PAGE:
archives of global protests

04/21/2001: 300 People Demonstrate at Boston (U.S.) Solidarity Rally
Jason Pramas 2001-04-21

Source: Indymedia Québec

Approximately 300 protestors assembled outside Massachusetts Hall on Harvard Yard at Harvard University in Cambridge, MA, USA, Saturday, 4/21, at 1 p.m., doing double duty demonstrating solidarity with the FTAA protestors mucking it up in Quebec City, and supporting over 40 Harvard Students who have occupied campus administrators' offices since Wednesday, 4/18 to demand a living wage of $10.25/hour for all workers at Harvard University--including hundreds of subcontracted and outsourced workers.

The attendees included a fair number of Harvard students, a generous sprinkling of local trade unionists, and a good cross section of the remaining committed local activists who did not split town this weekend for Quebec, the Labor Notes conference in Detroit, the NOW march in DC, or the AFL-CIO Working for America conference in California.

Former U.S. Secretary of Labor Robert Reich--who happened to be on campus today at a lunchtime event for the College Democrats--was a surprise speaker. Reich managed to drop his normal line that "education and training" are all that U.S. working families need to survive in the dog-eat-dog global economy and managed to feign fairly convincing support for a living wage at Harvard. His presence did have the effect of increasing previously sparse media coverage of the Harvard sit-in for the moment, and was probably responsible for the local media doing a better job of linking the local protest to the Quebec actions than they would have done otherwise.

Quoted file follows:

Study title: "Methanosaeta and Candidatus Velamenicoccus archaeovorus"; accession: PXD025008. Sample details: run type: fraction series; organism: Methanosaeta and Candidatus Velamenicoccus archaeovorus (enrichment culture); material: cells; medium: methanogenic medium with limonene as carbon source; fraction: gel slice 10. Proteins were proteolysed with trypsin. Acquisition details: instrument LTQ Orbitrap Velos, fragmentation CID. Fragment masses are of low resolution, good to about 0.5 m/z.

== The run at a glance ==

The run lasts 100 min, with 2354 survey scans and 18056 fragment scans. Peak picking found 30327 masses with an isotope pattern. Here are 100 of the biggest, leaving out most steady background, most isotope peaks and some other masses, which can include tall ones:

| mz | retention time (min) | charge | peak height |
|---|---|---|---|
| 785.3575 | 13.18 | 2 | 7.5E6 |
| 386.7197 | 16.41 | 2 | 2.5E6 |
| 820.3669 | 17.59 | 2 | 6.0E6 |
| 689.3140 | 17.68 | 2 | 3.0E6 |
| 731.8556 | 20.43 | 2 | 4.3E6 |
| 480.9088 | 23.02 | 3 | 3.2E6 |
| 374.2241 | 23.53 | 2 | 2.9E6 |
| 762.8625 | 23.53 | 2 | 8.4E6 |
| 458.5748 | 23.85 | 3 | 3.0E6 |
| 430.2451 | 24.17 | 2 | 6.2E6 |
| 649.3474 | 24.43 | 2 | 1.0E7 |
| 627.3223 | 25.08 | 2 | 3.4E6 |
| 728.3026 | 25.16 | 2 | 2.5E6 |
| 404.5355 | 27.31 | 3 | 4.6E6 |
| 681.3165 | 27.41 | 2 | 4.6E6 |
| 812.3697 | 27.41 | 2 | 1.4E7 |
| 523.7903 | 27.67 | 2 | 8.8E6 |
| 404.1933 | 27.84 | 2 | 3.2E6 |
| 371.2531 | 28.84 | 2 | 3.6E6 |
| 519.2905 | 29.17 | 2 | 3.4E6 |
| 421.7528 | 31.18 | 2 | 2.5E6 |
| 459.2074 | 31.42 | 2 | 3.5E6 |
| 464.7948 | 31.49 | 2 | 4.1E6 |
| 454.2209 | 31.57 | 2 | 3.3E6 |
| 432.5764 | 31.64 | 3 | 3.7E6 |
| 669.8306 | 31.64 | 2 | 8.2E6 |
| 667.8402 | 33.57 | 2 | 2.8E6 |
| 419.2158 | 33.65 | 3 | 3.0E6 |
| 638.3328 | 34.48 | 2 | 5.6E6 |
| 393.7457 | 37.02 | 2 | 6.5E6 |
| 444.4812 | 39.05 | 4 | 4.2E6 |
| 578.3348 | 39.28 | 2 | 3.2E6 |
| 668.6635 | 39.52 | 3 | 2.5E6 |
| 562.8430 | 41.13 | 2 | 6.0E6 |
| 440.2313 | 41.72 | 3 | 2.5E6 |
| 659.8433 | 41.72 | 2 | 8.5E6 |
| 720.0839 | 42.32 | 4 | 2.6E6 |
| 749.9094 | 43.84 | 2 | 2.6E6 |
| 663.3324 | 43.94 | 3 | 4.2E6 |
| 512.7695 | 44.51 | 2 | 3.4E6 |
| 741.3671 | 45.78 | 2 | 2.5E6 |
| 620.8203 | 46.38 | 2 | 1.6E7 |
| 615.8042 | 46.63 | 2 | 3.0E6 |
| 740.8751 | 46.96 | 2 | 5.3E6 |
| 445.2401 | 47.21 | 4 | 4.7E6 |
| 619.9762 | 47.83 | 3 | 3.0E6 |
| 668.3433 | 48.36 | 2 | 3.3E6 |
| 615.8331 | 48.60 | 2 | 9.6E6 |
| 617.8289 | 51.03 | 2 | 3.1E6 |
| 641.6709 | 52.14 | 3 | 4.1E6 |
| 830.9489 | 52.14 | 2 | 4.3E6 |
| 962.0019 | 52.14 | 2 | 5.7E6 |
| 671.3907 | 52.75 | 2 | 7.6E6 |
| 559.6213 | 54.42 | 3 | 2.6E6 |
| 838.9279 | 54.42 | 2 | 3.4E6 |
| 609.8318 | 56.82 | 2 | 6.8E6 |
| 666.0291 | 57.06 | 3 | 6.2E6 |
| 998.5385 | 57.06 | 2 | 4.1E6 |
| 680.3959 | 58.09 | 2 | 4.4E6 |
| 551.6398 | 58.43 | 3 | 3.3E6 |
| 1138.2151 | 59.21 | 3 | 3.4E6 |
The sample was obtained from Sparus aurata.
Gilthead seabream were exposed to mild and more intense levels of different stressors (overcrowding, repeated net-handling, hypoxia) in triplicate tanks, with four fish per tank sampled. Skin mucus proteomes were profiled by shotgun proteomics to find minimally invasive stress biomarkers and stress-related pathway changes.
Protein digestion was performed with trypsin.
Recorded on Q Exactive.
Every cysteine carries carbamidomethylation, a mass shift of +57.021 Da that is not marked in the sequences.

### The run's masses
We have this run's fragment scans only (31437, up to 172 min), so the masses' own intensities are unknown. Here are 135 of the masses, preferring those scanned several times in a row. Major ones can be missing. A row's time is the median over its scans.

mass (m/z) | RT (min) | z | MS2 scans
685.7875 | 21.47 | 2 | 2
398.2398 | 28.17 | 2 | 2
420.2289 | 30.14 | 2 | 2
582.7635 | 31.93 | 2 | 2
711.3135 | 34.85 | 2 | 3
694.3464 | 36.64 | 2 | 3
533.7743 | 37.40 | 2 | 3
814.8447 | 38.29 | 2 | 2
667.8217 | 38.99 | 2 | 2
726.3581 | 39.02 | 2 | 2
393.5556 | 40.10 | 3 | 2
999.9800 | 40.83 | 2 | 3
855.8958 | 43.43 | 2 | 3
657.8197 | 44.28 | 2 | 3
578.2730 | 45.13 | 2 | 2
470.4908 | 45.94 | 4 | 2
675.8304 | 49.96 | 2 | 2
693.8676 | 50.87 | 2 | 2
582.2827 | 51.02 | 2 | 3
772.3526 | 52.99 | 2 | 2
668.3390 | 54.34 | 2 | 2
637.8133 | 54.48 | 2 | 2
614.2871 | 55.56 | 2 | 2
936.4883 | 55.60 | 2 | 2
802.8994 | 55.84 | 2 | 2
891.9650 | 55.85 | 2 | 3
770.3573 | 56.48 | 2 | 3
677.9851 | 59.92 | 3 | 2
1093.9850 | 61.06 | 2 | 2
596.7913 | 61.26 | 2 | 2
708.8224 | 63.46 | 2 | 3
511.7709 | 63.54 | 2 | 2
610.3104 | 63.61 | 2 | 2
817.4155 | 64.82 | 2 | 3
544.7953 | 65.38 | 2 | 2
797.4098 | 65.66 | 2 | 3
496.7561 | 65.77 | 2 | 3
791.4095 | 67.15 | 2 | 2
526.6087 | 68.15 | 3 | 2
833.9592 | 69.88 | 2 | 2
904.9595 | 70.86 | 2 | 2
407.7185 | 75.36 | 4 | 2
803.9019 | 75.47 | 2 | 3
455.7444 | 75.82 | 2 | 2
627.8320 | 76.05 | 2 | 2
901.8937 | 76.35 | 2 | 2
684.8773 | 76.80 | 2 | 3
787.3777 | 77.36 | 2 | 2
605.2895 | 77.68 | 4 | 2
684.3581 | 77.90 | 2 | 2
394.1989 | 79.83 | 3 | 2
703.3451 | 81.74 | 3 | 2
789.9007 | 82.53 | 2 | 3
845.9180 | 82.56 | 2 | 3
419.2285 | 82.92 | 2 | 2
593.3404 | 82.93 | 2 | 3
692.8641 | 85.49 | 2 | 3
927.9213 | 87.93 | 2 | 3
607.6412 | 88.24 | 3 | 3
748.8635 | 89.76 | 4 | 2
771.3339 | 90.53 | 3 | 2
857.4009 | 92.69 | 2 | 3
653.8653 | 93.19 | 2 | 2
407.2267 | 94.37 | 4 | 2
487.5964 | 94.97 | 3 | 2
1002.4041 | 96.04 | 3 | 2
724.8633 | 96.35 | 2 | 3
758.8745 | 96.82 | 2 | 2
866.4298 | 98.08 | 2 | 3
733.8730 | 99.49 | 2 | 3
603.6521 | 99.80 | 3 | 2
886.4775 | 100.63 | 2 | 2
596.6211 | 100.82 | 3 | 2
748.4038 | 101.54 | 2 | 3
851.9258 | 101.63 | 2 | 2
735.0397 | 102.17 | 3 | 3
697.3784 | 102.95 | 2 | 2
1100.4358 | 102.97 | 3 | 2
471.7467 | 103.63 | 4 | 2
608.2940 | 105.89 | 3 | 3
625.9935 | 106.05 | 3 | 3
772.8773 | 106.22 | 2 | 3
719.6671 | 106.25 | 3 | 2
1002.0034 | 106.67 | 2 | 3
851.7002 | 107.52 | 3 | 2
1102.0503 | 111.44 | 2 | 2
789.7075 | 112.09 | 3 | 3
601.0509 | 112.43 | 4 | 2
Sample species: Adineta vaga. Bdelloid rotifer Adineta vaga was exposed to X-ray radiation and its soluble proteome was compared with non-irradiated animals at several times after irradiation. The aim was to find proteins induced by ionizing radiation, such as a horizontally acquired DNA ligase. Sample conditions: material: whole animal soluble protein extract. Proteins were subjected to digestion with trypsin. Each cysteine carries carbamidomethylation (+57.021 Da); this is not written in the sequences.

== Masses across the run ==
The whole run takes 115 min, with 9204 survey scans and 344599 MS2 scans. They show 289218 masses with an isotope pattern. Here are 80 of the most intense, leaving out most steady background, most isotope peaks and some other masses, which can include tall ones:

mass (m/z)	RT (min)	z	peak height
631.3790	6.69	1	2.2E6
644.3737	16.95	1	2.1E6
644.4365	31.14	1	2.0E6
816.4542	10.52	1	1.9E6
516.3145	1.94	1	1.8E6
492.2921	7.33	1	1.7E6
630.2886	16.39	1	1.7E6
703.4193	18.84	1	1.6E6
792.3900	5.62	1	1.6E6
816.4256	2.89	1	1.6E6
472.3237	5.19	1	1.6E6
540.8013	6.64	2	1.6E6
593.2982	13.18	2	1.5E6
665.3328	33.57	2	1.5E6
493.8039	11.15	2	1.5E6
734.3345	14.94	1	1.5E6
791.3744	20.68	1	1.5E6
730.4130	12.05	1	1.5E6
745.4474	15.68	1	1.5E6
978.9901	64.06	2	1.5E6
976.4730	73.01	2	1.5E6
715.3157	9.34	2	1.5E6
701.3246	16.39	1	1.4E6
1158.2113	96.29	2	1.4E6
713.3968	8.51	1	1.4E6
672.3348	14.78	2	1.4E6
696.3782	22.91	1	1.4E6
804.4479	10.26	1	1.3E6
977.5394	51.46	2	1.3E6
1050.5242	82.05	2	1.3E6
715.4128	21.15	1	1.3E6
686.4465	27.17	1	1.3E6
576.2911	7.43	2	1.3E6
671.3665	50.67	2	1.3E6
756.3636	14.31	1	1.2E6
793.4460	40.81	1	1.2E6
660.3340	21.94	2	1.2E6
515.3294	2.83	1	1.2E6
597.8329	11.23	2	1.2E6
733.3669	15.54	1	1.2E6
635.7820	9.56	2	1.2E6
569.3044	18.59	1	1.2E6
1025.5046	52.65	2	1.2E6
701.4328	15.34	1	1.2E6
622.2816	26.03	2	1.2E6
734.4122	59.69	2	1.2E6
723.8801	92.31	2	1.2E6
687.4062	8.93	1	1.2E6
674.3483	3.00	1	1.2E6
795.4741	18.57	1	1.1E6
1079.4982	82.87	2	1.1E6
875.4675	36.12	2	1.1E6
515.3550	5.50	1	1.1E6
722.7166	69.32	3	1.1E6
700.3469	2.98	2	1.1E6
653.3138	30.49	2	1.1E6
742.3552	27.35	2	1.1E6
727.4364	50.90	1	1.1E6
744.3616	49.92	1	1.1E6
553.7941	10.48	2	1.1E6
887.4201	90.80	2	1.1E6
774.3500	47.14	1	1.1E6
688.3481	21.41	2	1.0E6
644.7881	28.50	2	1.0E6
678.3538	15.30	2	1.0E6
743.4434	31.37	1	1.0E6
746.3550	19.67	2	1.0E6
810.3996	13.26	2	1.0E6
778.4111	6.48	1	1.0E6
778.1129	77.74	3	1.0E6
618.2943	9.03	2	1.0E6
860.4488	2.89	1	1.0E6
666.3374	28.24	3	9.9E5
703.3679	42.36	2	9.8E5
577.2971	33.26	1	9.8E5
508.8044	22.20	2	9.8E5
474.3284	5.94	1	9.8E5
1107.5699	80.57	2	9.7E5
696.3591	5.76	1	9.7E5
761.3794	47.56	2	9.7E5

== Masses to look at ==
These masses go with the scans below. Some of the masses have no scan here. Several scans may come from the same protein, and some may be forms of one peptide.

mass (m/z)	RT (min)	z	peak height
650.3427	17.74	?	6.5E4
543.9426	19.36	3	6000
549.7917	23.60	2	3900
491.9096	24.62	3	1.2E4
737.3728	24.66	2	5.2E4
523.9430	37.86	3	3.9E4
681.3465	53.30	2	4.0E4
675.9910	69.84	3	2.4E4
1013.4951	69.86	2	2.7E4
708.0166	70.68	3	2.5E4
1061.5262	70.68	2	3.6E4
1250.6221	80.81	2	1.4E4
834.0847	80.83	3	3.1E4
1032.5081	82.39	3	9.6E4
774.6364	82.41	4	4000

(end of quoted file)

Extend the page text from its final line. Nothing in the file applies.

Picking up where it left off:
Harvard officials continue to refuse to negotiate with the student activists of Harvard's Progressive Student Labor Movement--claiming that a non-profit educational institution with a $19 billion endowment can't possibly consider paying low wage immigrant campus workers more money, but will be happy to offer them free English classes.

Ed Childs, an Harvard worker and activist with the Hotel and Restarant Workers Union local on campus, responded in his opening remarks at the event that the union offered immigrant workers its own English classes, and that the workers didn't need English classes where all they were going to learn was to say "Yes, boss."

A variety of speakers from as far away as South America put the local fight in a global context, and sent solidarity greetings to fellow protestors in Quebec and around the world.

This protest also marked the unofficial kickoff the Northeast Global Alternatives 2001 series of events happening until May 1st in Boston. The series is aimed at presenting local activism of all sorts in a global context, and laying groundwork for creating an alternative to the Northeastern U.S. and Canada's current corporate-dominated economic and political structure. The official kickoff will happen Monday with a big report-back from Quebec by returned (and hopefully hale) Boston activists. Activists and interested people from around the region are invited to participate.

Check out these important links for more info:

Harvard Living Wage sit-in

Northeast Global Alternatives 2001 schedule/info

A20 global
A20 Québec